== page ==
A woman who complained to Party City about the costume options on their site was reportedly banned from the company’s Facebook page as a result.
Lin Kramer, who has a 3-year-old daughter, wrote a letter on Party City’s Facebook page, citing its limited options for “Career Costumes” for girls compared to boys. Kramer broke down the company’s costume selections by category, writing:
As you can see, the classic costumes for boys include 53 assorted options, ranging from traditional vampire attire to a ‘rascal pirate’ to 16 costumes relating to possible occupations. Meanwhile, the classic costumes for girls include 45 options, ranging from a ‘vampire queen’ to a ‘precious pirate’ to three costumes relating to possible occupations. (It is worth noting that I have generously included in this number the ‘cheerleader’ as a possible occupation, despite it being well known that even NFL cheerleaders are not paid well enough for this to be their only source of income, as well as the ‘cowgirl,’ although, unlike the ‘cowboy,’ she is clearly not appropriately dressed to be employed on any sort of working ranch). To be clear, that means 30% of the costumes you market to boys are based on occupations, while just under 7% of the costumes you market to girls are based on occupations.
Kramer ended the letter with:
While there is absolutely nothing wrong with little girls who enjoy and want to dress up this Halloween as a ‘Light Up Twinkler Witch,’ or a ‘Doo Wop Darling,’ or an ‘Enchanted Stars Princess,’ there is also absolutely nothing wrong with little girls who might wish to give the ‘UPS Driver’ costume or the ‘Ride in Train’ costume a try! Please, Party City, open up your view of the world and redesign your marketing scheme to let kids be kids, without imposing on them antiquated views of gender roles.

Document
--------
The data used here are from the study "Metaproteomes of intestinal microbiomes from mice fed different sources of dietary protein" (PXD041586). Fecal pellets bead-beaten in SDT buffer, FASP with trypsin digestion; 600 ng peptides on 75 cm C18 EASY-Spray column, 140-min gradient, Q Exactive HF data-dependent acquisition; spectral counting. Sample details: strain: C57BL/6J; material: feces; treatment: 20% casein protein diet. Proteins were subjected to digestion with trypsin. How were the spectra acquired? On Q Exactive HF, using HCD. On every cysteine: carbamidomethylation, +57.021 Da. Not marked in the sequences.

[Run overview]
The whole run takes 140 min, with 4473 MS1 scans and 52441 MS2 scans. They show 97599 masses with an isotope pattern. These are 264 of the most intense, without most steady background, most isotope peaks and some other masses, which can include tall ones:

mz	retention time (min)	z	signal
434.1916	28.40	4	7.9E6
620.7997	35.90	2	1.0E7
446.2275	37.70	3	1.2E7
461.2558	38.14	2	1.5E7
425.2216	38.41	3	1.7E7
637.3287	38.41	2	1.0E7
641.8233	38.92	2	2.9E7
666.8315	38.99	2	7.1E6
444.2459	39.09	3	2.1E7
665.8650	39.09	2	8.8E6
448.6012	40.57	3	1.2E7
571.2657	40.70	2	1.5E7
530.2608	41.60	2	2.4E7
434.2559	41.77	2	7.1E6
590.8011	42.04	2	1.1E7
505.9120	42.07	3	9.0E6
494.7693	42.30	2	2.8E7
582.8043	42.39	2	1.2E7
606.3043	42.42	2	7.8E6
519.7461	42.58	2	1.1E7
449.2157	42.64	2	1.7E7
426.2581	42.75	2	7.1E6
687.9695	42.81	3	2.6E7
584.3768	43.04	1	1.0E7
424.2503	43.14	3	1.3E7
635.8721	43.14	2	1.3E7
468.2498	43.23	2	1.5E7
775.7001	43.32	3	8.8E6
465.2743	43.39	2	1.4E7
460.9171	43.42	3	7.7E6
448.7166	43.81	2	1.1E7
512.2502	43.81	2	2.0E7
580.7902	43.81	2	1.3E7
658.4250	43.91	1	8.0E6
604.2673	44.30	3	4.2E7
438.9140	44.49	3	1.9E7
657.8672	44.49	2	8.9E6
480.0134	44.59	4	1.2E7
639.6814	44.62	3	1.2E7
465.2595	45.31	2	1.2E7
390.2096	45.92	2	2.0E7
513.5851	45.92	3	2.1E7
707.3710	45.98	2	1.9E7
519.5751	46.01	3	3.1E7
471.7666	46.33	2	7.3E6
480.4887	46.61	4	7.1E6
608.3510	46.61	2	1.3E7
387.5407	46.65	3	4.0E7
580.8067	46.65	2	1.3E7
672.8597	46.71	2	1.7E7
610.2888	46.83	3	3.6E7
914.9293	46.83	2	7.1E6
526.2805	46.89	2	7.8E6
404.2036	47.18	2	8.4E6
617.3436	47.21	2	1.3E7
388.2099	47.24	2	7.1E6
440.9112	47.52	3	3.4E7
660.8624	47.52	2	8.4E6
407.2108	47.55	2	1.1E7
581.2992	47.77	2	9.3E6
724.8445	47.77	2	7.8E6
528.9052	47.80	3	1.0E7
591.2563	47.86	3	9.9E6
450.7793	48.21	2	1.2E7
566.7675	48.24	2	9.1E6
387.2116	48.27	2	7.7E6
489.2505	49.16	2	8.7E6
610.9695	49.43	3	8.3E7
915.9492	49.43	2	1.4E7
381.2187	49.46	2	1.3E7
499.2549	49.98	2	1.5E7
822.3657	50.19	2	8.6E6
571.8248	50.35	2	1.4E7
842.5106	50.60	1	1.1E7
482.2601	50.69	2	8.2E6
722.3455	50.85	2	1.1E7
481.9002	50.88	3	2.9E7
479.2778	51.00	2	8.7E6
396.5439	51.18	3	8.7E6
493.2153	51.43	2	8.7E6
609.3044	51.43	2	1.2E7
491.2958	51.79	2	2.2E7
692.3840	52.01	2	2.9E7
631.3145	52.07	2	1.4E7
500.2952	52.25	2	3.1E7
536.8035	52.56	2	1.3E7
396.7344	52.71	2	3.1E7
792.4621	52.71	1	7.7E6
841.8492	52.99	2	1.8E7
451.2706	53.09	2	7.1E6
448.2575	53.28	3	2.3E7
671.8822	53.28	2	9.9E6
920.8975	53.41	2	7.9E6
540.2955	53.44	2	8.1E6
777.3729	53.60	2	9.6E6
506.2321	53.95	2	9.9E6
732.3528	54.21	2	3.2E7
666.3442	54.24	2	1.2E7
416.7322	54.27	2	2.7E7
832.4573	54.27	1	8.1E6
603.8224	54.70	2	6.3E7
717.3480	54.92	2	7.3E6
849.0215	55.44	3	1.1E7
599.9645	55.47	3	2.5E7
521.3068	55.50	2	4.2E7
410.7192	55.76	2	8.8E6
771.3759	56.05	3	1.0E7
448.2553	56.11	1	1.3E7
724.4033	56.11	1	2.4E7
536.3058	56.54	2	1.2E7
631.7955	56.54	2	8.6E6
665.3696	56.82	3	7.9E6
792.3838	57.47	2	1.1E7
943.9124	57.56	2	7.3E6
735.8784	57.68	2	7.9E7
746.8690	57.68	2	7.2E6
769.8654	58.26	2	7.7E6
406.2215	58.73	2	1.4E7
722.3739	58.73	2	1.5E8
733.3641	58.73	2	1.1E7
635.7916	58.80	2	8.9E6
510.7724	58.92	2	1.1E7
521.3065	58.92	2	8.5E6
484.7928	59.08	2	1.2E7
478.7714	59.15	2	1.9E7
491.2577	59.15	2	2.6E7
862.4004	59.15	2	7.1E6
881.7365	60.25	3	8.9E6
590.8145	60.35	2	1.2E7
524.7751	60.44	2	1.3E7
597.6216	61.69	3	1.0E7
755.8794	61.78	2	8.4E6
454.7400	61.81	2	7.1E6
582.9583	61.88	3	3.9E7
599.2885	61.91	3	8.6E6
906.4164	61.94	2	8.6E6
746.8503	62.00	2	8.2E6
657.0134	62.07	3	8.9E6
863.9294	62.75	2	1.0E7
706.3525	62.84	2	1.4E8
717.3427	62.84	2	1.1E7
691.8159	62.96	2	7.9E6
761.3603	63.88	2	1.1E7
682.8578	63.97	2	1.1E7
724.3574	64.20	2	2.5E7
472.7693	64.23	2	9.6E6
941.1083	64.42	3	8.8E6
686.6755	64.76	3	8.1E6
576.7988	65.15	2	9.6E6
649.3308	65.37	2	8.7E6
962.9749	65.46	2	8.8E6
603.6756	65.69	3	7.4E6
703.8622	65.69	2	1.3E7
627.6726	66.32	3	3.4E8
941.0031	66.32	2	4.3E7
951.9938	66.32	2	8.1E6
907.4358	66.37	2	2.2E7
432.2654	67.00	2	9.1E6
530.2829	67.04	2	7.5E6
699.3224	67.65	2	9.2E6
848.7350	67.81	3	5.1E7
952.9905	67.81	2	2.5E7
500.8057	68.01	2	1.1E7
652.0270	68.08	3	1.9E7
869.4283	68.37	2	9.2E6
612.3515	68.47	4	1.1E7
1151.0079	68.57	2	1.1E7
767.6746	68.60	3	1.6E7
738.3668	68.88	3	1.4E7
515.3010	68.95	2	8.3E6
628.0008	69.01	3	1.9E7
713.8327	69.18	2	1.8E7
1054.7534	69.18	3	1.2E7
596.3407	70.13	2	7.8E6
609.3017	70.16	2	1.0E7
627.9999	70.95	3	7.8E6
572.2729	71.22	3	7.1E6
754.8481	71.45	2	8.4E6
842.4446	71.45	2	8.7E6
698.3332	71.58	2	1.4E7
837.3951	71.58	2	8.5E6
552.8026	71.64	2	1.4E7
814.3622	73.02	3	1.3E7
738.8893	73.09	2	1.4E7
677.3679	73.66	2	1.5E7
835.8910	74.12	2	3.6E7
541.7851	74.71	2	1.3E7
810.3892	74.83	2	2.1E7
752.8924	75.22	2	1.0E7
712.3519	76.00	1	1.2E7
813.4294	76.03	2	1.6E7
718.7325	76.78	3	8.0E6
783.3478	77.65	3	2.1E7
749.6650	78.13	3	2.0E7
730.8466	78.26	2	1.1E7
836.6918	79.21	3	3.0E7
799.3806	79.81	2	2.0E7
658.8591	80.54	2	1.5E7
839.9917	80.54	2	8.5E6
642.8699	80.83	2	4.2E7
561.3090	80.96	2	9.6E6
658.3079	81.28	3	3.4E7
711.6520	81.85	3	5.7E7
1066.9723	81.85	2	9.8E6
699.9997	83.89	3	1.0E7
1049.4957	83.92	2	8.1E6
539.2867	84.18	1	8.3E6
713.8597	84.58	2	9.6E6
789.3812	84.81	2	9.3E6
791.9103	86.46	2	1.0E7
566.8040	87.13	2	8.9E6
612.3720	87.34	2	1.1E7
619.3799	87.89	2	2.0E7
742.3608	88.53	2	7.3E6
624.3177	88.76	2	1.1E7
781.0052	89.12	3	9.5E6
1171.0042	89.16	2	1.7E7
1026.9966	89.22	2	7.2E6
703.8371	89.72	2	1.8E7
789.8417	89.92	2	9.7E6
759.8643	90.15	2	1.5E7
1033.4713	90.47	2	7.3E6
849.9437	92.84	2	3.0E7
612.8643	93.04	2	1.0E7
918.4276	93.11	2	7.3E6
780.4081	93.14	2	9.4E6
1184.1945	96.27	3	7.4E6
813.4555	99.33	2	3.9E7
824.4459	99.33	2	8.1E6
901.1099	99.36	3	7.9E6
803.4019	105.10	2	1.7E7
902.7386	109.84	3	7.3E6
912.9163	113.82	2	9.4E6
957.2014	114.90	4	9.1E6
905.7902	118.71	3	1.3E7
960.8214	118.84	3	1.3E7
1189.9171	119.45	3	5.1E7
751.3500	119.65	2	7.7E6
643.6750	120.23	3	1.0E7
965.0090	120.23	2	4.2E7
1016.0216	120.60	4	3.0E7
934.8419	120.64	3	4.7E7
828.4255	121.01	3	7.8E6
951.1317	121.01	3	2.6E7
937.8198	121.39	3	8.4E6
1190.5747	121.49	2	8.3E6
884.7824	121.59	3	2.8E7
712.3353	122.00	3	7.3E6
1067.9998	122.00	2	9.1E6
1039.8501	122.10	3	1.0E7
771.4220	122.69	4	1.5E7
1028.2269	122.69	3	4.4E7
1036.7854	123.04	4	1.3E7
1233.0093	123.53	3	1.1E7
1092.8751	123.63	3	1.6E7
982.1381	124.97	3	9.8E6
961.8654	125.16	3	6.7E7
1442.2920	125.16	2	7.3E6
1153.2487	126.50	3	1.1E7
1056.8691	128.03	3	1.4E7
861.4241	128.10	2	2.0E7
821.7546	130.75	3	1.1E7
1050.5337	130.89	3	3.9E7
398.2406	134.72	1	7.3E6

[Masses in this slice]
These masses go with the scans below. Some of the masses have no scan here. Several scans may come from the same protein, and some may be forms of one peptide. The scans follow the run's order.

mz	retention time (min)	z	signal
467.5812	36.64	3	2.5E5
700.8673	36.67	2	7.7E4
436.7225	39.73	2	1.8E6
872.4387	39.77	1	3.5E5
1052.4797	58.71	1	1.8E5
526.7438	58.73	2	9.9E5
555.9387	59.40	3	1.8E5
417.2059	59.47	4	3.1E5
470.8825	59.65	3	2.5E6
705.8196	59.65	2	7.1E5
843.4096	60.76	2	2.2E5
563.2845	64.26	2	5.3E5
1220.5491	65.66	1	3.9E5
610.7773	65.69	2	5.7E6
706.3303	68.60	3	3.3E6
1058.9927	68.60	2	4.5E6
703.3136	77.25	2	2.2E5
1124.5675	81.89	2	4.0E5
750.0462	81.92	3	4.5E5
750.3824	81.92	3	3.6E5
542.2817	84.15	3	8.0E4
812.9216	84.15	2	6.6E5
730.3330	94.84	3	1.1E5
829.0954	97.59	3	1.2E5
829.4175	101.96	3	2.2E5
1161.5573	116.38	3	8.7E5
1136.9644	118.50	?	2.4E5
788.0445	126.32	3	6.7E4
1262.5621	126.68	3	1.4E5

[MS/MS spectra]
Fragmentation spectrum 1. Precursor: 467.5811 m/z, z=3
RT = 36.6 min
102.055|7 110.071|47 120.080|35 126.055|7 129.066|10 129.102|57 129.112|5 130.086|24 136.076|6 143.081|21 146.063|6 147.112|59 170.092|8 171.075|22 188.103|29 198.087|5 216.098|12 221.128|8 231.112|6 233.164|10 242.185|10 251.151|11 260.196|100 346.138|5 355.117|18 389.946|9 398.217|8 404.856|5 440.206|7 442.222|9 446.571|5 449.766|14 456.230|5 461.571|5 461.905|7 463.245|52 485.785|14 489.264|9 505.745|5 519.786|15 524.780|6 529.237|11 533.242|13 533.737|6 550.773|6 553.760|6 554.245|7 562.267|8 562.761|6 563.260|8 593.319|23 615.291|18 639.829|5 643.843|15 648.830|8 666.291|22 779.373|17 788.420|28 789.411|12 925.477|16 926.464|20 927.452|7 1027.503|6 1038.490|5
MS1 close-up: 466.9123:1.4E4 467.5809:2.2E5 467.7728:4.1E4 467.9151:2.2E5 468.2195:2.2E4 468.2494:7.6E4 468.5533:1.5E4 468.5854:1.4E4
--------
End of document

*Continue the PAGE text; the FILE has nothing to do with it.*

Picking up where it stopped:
According to her, the letter got her banned from Party City’s Facebook page—the letter was deleted and she was unable to comment.
Party City’s Facebook is now overflowing with reactions from people who are all supporting Kramer and posting comments like, “I don’t think this is going away. Lin Kramer had a point. I want to know why on earth you would sexualize little girls. That is not only wrong, it is dangerous in so many ways! #boycottpartycity #IstandwithLinKramer.”
Kramer told Mashable, “When I initially penned this letter, I never dreamed more than a handful of people would take the time to read it, but then I also never dreamed Party City would respond by deleting it. In so doing, they unwittingly ignited not only the passion of people who have an interest in seeing *this* particular change happen.” [Update: Kramer tells us via email that her full statement was: “In so doing, they unwittingly ignited not only the passion of people who have an interest in seeing *this* particular change happen, but they also inflamed many members of society who genuinely believe that much can be accomplished through words and communication alone.”]
Party City has since reinstated her commenting privileges but hasn’t publicly commented on the incident.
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Image via Party City